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Archaeology Of Settlement Abandonment of Middle America
by Takeshi Inomata and Ronald W. Webb
University of Utah Press, 2003
Cloth: 978-0-87480-752-3 | Paper: 978-0-87480-753-0
Library of Congress Classification E65.A67 2003
Dewey Decimal Classification 972.000902


Mesoamerican archaeologists have long been interested in the collapse of political systems or civilizations but have been slow to undertake detailed abandonment analyses of specific settlements. The Archaeology of Settlement Abandonment in Middle America explores some of the old questions in Middle American archaeology in light of the newer theoretical approach provided by abandonment studies. Unlike much of the abandonment work previously done in the American Southwest, a number of contributions to this volume examine relatively large population centers.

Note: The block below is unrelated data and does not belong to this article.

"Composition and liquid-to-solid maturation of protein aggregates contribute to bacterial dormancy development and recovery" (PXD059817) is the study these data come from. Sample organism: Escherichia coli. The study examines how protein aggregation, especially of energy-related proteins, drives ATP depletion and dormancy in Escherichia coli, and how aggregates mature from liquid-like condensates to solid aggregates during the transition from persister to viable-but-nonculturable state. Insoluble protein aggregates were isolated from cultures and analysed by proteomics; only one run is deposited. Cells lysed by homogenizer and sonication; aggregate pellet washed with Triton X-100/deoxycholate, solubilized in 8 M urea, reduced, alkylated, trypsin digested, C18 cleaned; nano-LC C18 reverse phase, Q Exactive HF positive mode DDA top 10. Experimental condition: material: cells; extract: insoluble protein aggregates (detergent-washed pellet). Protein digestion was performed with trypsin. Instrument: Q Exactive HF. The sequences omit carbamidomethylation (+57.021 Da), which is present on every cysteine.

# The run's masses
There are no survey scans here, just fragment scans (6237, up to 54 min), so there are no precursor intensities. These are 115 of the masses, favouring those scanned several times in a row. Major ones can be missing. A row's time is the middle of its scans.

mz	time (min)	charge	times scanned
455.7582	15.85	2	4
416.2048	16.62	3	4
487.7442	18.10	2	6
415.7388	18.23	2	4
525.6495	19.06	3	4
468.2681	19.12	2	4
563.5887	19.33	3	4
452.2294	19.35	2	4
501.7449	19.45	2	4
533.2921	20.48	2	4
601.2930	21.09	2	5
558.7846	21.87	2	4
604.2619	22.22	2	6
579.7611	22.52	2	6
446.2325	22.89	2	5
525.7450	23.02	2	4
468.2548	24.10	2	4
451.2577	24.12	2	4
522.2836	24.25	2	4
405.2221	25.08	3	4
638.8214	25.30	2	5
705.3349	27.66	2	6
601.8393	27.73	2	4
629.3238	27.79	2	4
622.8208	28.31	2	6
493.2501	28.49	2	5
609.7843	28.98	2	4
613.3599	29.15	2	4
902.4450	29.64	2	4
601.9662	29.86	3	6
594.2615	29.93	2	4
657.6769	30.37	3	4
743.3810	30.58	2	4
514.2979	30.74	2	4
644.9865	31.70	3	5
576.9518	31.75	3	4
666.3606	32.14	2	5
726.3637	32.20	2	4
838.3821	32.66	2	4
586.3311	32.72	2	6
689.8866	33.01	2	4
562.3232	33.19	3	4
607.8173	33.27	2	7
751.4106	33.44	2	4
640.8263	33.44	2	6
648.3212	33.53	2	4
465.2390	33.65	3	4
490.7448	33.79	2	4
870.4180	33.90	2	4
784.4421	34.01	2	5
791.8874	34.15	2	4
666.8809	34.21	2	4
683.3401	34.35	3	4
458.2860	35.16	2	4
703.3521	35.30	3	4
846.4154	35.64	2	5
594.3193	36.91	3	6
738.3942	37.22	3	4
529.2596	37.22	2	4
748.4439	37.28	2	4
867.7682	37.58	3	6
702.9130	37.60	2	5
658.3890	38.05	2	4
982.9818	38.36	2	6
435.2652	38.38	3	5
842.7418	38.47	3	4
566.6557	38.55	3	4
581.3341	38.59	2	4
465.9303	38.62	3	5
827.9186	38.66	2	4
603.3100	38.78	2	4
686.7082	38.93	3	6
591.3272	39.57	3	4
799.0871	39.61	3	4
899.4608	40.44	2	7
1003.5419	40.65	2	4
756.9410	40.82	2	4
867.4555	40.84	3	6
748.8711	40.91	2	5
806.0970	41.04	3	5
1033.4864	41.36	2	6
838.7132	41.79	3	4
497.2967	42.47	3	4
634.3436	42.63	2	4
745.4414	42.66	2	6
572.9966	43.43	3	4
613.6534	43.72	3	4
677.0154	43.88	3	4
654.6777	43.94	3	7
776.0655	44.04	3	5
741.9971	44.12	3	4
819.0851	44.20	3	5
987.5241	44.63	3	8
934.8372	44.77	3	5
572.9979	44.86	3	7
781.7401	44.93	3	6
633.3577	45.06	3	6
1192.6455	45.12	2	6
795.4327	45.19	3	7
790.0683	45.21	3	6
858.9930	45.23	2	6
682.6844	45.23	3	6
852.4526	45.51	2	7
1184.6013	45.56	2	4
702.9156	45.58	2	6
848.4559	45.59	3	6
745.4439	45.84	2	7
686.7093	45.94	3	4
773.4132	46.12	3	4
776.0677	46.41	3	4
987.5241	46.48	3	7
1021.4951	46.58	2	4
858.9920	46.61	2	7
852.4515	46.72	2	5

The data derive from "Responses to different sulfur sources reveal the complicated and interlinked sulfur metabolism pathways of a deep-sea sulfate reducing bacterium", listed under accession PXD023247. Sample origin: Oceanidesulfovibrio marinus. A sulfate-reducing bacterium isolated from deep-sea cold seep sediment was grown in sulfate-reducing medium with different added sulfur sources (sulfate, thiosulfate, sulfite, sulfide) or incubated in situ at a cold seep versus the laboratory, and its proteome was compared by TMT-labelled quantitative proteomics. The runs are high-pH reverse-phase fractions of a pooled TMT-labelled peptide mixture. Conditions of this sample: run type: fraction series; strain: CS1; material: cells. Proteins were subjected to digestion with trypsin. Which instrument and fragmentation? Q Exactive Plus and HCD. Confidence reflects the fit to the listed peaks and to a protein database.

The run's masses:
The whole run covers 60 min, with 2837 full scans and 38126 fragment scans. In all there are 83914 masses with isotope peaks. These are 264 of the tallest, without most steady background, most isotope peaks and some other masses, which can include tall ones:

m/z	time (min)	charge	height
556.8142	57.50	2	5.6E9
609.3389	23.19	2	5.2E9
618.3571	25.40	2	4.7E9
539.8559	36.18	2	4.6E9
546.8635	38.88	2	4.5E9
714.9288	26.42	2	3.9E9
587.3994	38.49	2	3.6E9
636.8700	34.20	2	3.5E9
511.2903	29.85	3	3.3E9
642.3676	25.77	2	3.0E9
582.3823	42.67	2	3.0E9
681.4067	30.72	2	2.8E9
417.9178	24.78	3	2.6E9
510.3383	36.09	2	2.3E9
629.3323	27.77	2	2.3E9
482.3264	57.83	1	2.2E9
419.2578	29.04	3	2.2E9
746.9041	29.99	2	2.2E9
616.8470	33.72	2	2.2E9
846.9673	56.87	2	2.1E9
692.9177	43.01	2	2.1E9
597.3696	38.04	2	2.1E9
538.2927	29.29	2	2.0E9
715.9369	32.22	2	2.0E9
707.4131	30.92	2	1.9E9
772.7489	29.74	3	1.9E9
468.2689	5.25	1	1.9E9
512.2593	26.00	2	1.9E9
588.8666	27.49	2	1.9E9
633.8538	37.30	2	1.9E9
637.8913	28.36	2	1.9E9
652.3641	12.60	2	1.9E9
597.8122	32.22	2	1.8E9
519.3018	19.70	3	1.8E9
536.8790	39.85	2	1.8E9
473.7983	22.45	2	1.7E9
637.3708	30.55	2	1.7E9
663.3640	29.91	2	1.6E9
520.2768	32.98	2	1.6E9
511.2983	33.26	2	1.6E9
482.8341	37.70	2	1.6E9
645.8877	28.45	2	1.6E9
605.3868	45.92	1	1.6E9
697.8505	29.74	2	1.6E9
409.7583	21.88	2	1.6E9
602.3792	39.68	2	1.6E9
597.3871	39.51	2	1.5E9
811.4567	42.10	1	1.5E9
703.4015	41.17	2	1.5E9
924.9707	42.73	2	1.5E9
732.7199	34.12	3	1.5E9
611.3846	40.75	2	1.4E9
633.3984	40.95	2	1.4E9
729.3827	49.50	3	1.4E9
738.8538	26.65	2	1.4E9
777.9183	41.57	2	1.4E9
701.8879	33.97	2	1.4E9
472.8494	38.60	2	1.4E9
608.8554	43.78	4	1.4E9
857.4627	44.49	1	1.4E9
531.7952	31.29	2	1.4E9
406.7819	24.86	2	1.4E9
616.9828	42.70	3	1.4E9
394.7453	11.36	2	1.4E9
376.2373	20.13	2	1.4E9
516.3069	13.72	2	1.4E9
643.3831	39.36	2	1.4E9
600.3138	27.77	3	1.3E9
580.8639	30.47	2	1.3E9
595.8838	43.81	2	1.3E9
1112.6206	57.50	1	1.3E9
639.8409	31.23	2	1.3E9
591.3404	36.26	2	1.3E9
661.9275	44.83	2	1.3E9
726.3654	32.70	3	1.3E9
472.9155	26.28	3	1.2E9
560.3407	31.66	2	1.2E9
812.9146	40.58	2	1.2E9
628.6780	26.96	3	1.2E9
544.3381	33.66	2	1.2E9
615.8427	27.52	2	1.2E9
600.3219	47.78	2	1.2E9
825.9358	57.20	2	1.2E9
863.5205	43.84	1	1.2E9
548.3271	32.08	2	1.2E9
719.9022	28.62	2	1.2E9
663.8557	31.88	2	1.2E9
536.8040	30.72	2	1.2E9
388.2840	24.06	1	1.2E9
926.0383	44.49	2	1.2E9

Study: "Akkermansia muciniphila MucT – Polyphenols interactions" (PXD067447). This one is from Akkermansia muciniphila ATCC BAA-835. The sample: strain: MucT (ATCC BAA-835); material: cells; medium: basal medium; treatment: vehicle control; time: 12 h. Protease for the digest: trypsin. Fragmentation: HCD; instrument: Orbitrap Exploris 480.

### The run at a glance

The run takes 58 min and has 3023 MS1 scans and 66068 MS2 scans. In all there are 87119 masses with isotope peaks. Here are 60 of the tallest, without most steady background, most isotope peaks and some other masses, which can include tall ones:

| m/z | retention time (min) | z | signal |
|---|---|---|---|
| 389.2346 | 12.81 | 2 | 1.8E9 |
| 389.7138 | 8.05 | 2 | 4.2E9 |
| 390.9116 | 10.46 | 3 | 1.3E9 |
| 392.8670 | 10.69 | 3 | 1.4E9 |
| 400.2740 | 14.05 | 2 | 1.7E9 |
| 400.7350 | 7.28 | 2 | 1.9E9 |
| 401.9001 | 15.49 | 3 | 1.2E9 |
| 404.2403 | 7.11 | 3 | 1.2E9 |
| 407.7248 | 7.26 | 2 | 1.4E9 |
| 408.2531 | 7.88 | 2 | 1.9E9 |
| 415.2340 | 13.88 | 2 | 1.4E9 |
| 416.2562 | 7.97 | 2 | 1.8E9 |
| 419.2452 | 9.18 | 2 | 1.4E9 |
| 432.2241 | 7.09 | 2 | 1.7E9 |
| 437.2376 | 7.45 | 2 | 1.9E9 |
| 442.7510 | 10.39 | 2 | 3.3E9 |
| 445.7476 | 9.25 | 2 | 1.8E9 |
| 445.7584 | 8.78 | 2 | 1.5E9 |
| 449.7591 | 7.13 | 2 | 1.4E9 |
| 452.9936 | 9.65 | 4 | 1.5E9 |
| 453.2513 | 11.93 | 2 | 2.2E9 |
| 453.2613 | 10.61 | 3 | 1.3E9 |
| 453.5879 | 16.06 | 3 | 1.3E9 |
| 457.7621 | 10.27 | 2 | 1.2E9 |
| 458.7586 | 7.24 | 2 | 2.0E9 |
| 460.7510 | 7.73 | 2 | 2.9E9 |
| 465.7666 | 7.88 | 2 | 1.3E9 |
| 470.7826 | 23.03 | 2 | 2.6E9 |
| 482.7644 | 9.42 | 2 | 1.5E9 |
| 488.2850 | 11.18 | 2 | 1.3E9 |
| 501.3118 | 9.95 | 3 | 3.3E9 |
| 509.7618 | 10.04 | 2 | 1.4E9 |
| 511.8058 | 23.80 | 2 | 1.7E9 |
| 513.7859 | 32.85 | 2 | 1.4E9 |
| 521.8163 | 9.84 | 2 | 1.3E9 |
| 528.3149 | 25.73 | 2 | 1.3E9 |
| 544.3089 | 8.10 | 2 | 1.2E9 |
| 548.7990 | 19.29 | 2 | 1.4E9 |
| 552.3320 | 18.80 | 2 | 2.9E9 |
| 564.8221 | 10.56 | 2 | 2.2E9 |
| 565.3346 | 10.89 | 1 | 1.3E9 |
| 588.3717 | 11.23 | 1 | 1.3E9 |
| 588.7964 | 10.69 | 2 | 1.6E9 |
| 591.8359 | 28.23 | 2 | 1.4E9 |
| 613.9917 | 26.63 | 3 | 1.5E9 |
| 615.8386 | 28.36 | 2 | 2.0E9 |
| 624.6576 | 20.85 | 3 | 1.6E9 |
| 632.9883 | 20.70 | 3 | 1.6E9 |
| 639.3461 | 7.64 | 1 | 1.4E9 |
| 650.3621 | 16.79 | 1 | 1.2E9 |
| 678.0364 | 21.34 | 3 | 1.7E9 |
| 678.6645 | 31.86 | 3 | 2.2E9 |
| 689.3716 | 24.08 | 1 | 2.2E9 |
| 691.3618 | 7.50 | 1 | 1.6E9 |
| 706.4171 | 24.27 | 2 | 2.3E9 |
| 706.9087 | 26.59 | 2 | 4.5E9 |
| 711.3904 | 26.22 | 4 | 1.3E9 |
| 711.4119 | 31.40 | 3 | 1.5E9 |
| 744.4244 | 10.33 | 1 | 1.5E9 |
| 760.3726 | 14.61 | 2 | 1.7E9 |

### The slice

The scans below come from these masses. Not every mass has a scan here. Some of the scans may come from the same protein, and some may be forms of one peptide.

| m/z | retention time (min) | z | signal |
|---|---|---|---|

Among the original contributions in this collection is the discovery that deposits resulting from termination rituals are more common than previously thought. Several chapters point out that structures and places can continue to serve ritual functions even after abandonment. Another finding is that the causes of abandonment—warfare, economic marginalization, or natural cataclysm—are likely to have varied effects on different social groups, which in turn sheds light on occupational histories in specific sites preceding major abandonments.

Nearby on shelf for America / Pre-Columbian America. The Indians: